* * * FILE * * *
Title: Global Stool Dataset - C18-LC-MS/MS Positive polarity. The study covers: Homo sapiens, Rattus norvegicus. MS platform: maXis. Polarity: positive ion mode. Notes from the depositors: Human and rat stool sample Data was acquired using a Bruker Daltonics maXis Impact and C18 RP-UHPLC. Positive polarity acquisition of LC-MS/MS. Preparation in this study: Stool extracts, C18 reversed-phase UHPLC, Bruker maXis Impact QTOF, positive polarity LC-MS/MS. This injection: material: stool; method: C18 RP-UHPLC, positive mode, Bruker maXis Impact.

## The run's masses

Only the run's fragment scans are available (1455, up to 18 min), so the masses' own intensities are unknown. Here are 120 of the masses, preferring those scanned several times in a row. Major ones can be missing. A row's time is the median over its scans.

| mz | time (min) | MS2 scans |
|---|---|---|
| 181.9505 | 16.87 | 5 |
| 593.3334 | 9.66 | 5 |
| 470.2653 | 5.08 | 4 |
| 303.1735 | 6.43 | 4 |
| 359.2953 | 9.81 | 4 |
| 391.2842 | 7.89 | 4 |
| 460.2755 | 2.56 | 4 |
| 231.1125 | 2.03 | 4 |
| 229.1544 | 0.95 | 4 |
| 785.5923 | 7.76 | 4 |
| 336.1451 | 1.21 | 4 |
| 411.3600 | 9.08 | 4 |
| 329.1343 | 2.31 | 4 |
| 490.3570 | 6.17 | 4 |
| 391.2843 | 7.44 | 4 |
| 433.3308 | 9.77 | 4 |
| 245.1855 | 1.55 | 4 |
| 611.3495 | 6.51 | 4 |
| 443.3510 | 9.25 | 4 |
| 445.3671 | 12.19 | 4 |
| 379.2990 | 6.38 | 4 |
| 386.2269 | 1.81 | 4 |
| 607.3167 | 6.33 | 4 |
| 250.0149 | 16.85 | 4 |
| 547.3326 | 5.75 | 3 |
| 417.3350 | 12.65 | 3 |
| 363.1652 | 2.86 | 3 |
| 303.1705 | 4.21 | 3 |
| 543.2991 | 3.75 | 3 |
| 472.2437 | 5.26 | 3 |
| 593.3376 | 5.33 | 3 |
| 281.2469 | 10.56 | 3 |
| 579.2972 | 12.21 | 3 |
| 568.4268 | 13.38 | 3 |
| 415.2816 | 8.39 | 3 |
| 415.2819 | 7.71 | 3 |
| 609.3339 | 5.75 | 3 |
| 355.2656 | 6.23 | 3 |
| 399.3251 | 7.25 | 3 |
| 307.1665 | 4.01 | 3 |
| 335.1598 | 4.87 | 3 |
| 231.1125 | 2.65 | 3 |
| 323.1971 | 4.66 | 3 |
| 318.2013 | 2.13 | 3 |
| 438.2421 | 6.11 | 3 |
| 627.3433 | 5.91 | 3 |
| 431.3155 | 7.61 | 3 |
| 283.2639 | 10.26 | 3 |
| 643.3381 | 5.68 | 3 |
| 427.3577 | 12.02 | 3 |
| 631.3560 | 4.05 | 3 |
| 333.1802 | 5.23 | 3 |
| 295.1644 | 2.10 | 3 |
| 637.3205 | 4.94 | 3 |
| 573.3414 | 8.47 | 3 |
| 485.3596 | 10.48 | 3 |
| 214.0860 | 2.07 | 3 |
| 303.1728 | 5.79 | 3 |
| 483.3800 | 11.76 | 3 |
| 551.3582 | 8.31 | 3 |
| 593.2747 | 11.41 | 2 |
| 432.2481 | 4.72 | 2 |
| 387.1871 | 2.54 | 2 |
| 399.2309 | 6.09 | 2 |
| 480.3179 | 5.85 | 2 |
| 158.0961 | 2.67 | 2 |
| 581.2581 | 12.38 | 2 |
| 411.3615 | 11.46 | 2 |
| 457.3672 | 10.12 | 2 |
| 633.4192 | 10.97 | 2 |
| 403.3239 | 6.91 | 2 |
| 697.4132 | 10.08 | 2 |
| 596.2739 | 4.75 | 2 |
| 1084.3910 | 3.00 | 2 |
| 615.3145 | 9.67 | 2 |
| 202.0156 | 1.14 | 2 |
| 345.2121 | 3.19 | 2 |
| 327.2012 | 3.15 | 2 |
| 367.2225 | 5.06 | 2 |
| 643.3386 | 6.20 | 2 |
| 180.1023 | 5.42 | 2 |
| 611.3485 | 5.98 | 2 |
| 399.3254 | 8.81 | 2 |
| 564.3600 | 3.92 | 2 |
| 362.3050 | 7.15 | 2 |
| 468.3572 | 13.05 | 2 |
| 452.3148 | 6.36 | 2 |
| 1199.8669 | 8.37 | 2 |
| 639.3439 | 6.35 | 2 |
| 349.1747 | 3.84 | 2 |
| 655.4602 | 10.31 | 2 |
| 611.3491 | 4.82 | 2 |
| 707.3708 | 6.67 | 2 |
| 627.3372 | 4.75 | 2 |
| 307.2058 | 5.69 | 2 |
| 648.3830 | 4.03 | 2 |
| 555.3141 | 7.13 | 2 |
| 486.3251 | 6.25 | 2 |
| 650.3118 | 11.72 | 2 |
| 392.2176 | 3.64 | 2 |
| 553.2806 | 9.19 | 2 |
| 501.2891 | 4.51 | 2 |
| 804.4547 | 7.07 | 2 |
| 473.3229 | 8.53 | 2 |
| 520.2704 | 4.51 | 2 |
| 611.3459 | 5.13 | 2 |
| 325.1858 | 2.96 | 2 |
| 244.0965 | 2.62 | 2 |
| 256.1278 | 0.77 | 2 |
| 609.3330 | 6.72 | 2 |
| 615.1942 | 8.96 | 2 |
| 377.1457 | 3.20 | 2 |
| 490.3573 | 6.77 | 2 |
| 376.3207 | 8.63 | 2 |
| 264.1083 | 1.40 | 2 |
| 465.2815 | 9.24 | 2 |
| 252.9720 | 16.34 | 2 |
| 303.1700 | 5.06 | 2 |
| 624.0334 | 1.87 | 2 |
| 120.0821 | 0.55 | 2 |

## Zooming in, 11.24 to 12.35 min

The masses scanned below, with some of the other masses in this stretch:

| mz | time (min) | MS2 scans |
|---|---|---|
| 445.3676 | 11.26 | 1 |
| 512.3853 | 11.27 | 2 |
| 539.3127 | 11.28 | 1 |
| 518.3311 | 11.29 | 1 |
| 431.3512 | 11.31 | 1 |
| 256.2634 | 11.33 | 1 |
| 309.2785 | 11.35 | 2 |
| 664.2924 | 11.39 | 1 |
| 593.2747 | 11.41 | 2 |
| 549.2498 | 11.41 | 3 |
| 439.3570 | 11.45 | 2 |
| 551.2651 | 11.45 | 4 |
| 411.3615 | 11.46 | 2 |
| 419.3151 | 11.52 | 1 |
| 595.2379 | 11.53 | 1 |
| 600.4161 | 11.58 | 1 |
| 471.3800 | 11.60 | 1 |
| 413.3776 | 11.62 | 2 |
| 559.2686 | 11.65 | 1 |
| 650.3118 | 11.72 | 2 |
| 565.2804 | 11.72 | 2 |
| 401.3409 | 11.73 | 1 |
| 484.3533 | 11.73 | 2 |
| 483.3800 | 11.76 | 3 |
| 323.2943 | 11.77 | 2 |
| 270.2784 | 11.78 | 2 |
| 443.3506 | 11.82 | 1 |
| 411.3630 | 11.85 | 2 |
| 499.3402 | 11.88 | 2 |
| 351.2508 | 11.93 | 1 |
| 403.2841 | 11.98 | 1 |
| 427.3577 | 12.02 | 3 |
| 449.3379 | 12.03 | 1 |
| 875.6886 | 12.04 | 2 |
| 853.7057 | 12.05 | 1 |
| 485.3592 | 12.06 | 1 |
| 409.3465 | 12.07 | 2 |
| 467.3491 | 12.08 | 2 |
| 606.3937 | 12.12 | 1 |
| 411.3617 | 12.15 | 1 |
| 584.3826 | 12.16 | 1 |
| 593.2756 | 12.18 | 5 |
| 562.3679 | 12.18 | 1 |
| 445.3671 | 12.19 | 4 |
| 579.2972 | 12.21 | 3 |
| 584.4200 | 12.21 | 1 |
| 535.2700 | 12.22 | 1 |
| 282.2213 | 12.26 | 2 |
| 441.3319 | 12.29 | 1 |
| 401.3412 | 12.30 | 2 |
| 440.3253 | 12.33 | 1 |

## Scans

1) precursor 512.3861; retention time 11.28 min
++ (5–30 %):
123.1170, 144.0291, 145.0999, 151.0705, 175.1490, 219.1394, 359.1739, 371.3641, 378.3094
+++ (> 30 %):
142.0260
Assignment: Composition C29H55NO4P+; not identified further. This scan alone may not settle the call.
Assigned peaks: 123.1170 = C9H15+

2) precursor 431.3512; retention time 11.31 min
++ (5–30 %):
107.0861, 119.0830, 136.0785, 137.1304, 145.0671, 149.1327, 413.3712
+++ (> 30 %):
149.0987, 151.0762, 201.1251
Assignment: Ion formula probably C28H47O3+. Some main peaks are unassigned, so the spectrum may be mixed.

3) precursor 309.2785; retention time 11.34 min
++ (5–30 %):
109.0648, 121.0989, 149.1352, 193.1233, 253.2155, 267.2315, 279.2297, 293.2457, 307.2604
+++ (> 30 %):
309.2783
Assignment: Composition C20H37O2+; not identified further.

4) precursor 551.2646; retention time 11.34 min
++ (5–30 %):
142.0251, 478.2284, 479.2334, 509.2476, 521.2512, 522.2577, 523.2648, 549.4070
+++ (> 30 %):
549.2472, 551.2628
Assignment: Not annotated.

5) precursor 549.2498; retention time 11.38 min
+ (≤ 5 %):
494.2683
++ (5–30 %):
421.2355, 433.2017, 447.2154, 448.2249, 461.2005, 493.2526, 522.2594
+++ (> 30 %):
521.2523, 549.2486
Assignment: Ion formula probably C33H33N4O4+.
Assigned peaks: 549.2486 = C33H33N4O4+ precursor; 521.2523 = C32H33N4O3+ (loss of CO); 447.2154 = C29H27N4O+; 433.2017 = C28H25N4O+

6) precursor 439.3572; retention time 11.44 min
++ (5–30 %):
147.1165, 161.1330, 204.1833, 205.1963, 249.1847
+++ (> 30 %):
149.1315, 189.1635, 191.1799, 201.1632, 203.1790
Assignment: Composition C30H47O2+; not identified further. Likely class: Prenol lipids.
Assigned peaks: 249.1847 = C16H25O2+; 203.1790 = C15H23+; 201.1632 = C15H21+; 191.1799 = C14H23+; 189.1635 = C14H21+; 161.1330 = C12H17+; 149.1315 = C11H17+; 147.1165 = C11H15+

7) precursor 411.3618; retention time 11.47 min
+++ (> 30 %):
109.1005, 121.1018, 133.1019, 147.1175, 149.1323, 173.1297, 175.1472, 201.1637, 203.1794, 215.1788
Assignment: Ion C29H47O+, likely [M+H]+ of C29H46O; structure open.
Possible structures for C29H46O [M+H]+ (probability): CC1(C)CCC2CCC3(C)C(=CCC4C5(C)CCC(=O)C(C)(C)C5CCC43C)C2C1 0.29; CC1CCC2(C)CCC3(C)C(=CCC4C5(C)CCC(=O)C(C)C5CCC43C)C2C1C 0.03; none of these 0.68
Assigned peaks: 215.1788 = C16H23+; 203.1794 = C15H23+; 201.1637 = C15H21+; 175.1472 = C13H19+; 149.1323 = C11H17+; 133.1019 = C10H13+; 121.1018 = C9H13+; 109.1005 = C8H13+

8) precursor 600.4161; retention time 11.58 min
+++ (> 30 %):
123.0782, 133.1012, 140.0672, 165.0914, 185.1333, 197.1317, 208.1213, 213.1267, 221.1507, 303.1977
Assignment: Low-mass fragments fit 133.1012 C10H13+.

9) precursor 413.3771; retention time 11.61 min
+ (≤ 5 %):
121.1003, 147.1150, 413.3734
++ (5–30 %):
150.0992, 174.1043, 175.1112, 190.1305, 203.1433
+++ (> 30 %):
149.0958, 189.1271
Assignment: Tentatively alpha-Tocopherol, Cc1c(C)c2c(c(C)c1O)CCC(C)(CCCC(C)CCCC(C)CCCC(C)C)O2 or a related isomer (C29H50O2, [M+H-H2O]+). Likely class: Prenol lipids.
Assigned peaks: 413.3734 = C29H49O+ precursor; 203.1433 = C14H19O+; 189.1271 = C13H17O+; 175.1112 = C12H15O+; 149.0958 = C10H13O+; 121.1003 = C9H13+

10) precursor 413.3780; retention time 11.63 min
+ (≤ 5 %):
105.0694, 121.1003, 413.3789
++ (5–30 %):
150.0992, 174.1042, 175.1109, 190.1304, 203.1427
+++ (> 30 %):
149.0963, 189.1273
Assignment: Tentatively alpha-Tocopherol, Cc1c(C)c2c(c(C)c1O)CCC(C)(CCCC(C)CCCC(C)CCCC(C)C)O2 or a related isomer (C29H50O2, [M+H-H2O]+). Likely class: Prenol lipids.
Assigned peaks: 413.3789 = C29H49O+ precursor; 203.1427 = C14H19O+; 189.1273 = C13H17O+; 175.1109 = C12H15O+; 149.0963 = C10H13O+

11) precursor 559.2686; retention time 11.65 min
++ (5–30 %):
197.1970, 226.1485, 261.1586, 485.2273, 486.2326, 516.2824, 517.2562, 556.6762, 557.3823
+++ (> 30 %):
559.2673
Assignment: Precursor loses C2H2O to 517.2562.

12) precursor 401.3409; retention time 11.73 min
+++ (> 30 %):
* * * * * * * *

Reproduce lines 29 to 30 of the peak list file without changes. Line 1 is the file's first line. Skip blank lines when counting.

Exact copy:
| 250.0149 | 16.85 | 4 |
| 547.3326 | 5.75 | 3 |